I found most of this rather unappealing.  The juicer takes as much space as a four-slice toaster, more counter space than I want to dedicate to something I don't expect to use daily.  Of course, the company making the juicer hopes that I'll do exactly that.  So, anyway, I juiced some carrots.  It was easy.  Clean-up took longer than the process.
       I like a smooth drink.  For example, for myself I'd buy pulpless orange juice. What came out of the juicer required, by my standards, further screening.  I poured it through a sieve and took another sip.  Tasted like carrots, without the crunch.  No surprise there.
       If you detect a lack of enthusiasm here, you got that right.  If for some reason I couldn't eat normally, like, for instance, if my jaw were wired shut following surgery, I expect I'd use a juicer daily, even several times a day, processing a wide variety of fruits and vegetables.  Would fresh carrot juice be a workable choice in an emergency situation?  Probably not, considering that you need electricity to produce it.  Then again, "fresh" means just that.  Juicing during the summer is fine, but how about during the winter?  The carrots I over-wintered in sand last year tasted okay, but I expect they weren't nearly as juicy as when they were plucked from the ground.  I'm not ready to put the machine away, but the juicer won't be sitting permanently on my kitchen counter.  Even more than before, I favor my carrot soup over fresh juice.
       Excuse me while I return to the kitchen to cut up the rest of those carrots, blanch them and package them for the freezer.


Saturday, September 17, 2011

There's a Puppy in the Garden!

Sam the day after he joined our household
       That puppy is growing like a weed, averaging about half a pound a day.  His name is Sam, in memory of the very large black lab that was a member of my husband's family when we met.  His birthday is July 10 and he already weighs more than 22 pounds.  We expect him to grow to around a hundred.  We adopted Sam as a playmate for our lab/great Pyrenees mix after we lost our older dog to cancer.
       I'd forgotten how much a puppy is like a child and how much work is involved in raising a dog. Sam is busy reminding me, and also reminding me how delightful a puppy can be.
       The first time he accompanied me into my vegetable garden, he was less than eight weeks old and only a day away from being taken from his birthplace, mom, and eleven brothers and sisters.  I was after tomatoes.  He was overwhelmed by the unfamiliar plants.  He tried hiding under the vines.  Mostly, he wanted me to pick him up and cuddle him.  A few days later, we entered the garden again.  He still liked sheltering under the vines, but didn't dwell there.  There were too many other options to explore.  He had a great time rolling down the ledge and into the potatoes.  Rolling in the bed of soft carrot tops was even more fun, and helping me collect ground cherries was totally cool! He ran off with what he may have thought of as a ball, but I identified as an onion.  The last time I collected tomatoes, he tried to climb into my partially-filled bowl.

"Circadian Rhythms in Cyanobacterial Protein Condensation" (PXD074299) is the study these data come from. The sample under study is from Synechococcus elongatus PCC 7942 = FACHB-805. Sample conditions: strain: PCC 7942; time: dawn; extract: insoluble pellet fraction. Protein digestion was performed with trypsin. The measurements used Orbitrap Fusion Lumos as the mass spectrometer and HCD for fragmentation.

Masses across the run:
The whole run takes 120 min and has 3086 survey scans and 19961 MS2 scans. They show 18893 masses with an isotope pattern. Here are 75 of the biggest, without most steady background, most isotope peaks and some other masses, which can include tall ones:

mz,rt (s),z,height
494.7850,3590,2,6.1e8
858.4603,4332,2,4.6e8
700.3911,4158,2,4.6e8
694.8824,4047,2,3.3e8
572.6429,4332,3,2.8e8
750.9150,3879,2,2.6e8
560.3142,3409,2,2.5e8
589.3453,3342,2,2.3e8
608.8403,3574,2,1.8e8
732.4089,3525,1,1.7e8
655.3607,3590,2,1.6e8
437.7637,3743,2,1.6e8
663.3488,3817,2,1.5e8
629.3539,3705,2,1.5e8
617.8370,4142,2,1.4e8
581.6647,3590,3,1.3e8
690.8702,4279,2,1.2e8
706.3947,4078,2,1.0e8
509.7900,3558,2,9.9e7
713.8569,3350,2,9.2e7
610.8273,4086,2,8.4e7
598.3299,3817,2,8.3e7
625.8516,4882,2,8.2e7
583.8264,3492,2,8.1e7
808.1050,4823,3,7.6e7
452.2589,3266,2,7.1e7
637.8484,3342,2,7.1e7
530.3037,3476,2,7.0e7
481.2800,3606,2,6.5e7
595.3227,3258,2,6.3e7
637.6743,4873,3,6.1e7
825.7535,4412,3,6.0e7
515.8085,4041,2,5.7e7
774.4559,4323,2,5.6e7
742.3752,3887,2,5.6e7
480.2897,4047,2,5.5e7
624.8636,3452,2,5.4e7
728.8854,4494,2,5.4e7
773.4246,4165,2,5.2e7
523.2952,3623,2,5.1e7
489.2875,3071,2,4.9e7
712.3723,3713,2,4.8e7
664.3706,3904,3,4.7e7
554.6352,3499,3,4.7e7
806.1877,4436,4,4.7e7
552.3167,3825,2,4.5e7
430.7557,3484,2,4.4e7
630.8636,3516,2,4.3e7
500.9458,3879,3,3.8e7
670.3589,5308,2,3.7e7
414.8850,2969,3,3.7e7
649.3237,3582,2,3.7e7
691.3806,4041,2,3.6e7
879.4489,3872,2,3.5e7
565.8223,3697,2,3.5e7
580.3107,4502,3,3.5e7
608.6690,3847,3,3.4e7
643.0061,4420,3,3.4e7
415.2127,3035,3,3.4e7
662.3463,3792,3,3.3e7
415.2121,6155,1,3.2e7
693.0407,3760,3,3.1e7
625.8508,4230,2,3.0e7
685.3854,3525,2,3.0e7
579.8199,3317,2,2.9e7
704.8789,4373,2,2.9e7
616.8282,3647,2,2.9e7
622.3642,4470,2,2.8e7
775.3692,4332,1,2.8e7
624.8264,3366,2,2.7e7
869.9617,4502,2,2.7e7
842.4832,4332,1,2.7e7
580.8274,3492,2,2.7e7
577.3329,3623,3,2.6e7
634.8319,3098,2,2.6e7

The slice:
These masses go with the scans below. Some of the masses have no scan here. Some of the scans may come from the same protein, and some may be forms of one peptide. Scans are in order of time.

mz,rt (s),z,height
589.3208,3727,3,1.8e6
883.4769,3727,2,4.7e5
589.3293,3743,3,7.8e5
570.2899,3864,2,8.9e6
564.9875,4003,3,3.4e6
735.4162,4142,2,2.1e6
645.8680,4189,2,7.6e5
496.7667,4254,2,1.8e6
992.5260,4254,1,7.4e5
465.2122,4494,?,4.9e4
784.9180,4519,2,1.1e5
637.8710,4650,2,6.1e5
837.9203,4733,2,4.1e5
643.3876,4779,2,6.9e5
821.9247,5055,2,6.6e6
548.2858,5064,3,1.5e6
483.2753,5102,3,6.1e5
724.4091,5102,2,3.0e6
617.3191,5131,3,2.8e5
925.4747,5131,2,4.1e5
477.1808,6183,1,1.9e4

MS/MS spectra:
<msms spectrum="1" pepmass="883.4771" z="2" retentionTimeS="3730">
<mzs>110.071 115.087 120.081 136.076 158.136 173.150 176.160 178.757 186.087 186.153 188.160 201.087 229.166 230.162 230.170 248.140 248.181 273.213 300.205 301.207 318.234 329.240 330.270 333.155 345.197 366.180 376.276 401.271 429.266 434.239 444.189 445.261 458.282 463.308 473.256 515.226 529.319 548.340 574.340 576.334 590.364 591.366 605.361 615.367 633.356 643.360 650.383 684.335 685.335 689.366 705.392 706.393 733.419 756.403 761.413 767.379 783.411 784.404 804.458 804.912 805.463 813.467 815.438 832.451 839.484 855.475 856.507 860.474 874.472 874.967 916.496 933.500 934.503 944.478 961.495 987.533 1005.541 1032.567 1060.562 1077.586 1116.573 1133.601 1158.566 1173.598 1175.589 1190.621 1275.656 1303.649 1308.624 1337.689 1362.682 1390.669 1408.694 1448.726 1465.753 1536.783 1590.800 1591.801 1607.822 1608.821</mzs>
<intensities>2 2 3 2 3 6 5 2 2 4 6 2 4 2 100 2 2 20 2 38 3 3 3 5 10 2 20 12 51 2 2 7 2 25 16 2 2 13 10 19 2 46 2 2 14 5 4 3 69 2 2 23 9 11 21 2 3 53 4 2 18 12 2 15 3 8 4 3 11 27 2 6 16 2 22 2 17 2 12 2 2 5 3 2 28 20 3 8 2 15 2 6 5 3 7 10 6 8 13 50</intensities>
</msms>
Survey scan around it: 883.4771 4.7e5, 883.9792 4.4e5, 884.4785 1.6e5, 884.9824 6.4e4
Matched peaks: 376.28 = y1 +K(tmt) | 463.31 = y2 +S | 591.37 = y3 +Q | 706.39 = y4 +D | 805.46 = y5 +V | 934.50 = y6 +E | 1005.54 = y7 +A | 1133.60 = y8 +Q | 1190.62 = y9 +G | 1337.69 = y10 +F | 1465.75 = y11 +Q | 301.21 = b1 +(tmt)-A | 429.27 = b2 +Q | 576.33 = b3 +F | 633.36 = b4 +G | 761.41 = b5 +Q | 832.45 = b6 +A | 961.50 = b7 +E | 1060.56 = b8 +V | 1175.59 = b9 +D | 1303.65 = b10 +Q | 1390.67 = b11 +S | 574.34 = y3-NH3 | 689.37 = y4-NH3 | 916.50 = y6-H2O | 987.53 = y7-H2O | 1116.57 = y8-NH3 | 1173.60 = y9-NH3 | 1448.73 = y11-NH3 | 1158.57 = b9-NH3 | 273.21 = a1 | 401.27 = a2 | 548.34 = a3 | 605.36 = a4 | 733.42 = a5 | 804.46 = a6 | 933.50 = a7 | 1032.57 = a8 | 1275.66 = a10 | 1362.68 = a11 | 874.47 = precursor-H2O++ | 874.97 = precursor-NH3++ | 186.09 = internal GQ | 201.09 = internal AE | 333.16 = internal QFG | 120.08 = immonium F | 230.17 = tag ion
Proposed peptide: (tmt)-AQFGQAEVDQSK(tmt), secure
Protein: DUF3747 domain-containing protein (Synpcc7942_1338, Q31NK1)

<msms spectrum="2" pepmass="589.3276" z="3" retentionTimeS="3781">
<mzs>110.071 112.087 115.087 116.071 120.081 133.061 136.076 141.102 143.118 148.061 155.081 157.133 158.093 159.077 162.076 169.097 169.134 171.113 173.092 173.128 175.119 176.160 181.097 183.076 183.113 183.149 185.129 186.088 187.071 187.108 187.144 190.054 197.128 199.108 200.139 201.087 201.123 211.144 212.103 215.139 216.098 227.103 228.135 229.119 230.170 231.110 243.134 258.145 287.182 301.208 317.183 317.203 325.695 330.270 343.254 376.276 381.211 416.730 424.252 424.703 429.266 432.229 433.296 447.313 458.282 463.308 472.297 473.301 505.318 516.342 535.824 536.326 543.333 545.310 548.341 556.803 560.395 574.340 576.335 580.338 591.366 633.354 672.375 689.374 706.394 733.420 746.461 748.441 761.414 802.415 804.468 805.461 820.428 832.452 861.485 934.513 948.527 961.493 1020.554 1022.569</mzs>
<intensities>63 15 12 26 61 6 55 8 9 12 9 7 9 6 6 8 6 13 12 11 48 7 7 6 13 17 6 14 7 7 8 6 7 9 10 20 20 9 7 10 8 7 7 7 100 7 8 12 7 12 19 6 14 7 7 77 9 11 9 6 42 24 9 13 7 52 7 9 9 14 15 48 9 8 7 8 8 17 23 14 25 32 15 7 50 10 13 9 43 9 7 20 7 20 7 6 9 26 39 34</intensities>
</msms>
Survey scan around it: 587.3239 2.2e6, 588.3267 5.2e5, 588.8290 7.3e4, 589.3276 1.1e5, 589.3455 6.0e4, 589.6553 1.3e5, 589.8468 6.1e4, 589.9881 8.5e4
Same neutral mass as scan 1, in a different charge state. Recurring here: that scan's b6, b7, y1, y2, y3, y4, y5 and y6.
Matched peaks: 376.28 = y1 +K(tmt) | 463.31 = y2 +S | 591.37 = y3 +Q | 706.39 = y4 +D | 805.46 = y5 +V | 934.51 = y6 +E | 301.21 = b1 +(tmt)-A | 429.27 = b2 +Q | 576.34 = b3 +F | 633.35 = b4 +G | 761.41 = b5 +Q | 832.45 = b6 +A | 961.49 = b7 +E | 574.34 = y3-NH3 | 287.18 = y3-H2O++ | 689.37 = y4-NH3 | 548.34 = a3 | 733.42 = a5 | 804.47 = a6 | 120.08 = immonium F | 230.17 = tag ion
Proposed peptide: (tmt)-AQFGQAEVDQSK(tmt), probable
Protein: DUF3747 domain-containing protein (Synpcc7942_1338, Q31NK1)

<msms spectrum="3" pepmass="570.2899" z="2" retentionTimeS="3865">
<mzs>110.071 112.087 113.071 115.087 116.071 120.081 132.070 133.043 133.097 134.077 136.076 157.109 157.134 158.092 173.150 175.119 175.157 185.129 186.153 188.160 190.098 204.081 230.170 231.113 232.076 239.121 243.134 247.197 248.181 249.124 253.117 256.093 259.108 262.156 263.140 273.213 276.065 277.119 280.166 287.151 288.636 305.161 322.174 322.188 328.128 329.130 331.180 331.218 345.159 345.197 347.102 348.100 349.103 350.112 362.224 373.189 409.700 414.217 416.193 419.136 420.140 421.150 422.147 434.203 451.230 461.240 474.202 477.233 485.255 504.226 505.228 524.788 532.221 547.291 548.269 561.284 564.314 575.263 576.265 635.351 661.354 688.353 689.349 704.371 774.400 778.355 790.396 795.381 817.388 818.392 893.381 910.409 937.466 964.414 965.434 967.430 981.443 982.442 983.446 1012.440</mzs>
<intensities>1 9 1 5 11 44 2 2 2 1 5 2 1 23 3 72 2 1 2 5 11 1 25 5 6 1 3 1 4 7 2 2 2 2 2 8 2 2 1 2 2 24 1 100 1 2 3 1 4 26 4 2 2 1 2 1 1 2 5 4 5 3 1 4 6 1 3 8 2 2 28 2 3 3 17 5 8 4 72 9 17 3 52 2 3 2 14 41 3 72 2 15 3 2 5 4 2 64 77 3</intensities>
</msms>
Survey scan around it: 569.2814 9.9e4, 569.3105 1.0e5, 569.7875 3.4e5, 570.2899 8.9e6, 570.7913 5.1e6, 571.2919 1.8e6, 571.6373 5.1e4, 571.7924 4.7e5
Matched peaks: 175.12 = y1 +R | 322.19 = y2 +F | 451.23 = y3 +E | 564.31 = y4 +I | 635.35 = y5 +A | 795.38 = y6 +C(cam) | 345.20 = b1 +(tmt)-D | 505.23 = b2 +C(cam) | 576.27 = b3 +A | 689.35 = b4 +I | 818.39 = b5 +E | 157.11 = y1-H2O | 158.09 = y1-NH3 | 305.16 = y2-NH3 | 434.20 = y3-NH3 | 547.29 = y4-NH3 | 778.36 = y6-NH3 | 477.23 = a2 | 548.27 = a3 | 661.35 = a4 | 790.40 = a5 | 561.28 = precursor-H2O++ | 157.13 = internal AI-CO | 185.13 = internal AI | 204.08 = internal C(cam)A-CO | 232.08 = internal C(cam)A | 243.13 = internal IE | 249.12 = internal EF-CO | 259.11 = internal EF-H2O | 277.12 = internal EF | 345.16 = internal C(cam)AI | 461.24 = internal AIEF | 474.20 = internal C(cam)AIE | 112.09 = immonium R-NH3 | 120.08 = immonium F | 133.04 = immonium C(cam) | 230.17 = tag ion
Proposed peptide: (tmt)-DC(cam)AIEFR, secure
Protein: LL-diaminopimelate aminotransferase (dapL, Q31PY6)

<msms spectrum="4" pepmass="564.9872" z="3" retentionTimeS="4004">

I've seen him sight his first butterfly.  Watched him try to determine if the water coming out of a hose was something to be played with.  Had his help when I'm pulling weeds; he wants to grab them out of my hands--not being at all careful to miss my hands with those needles he has for teeth.  He likes to bite leaves off living plants too, particularly nasturtium and lilies.  
       He's still small enough that we worry about letting him outside unaccompanied.  Mostly, we're concerned that a hawk might swoop down for him.  Then there are the coyotes.  There are a lot of them around the farm, but we've never seen any inside the Invisible Fence area.  They may not know why, but they do know what line Nightshade, our adult dog, will not cross.  They'll sit on the other side and tease him.  Nightshade respects that line all around the house so he isn't likely to lead Sam where he shouldn't go, but as the puppy grows, so does his curiosity and adventurousness.  So Sam is always accompanied, if only by his big (adopted) brother.  
Learning to play together.

       When Nightshade came to live with us as a puppy, it took three days for his new, older brother to accept him.  Likewise, it took Nightshade three days to accept that Sam is now a family member.  At first, their play was tentative and cautious.  Now they tear around the house and yard showing teeth and tripping each other up, all in fun. Well, sometimes, Nightshade gives me a very put-upon look.  Sam can still walk under Nightshade's belly.  That won't be the case much longer.
       Sam has so much to learn.  Right now the paths through the yard mean nothing to him.  He races around the trees in the Children's Garden, nipping plants as he goes.  Nightshade stays on the paths watching him, waiting for the puppy attack; the paths are where they are because those are the paths Nightshade follows.  He habitually turns onto them even when that means he travels twice as far to get where he's going.  This seems to be a canine thing, so I have little doubt that Sam will pick up on it eventually.  We're teaching him a new vocabulary, introducing him to the leash, trying to housetrain him.  Of course, he's learned already that he can trust me.  When I call him, he races to me and plops his rump down on my feet, then looks up at me with those big brown eyes, ready to rest his chin on one hand while the other caresses his soft ears.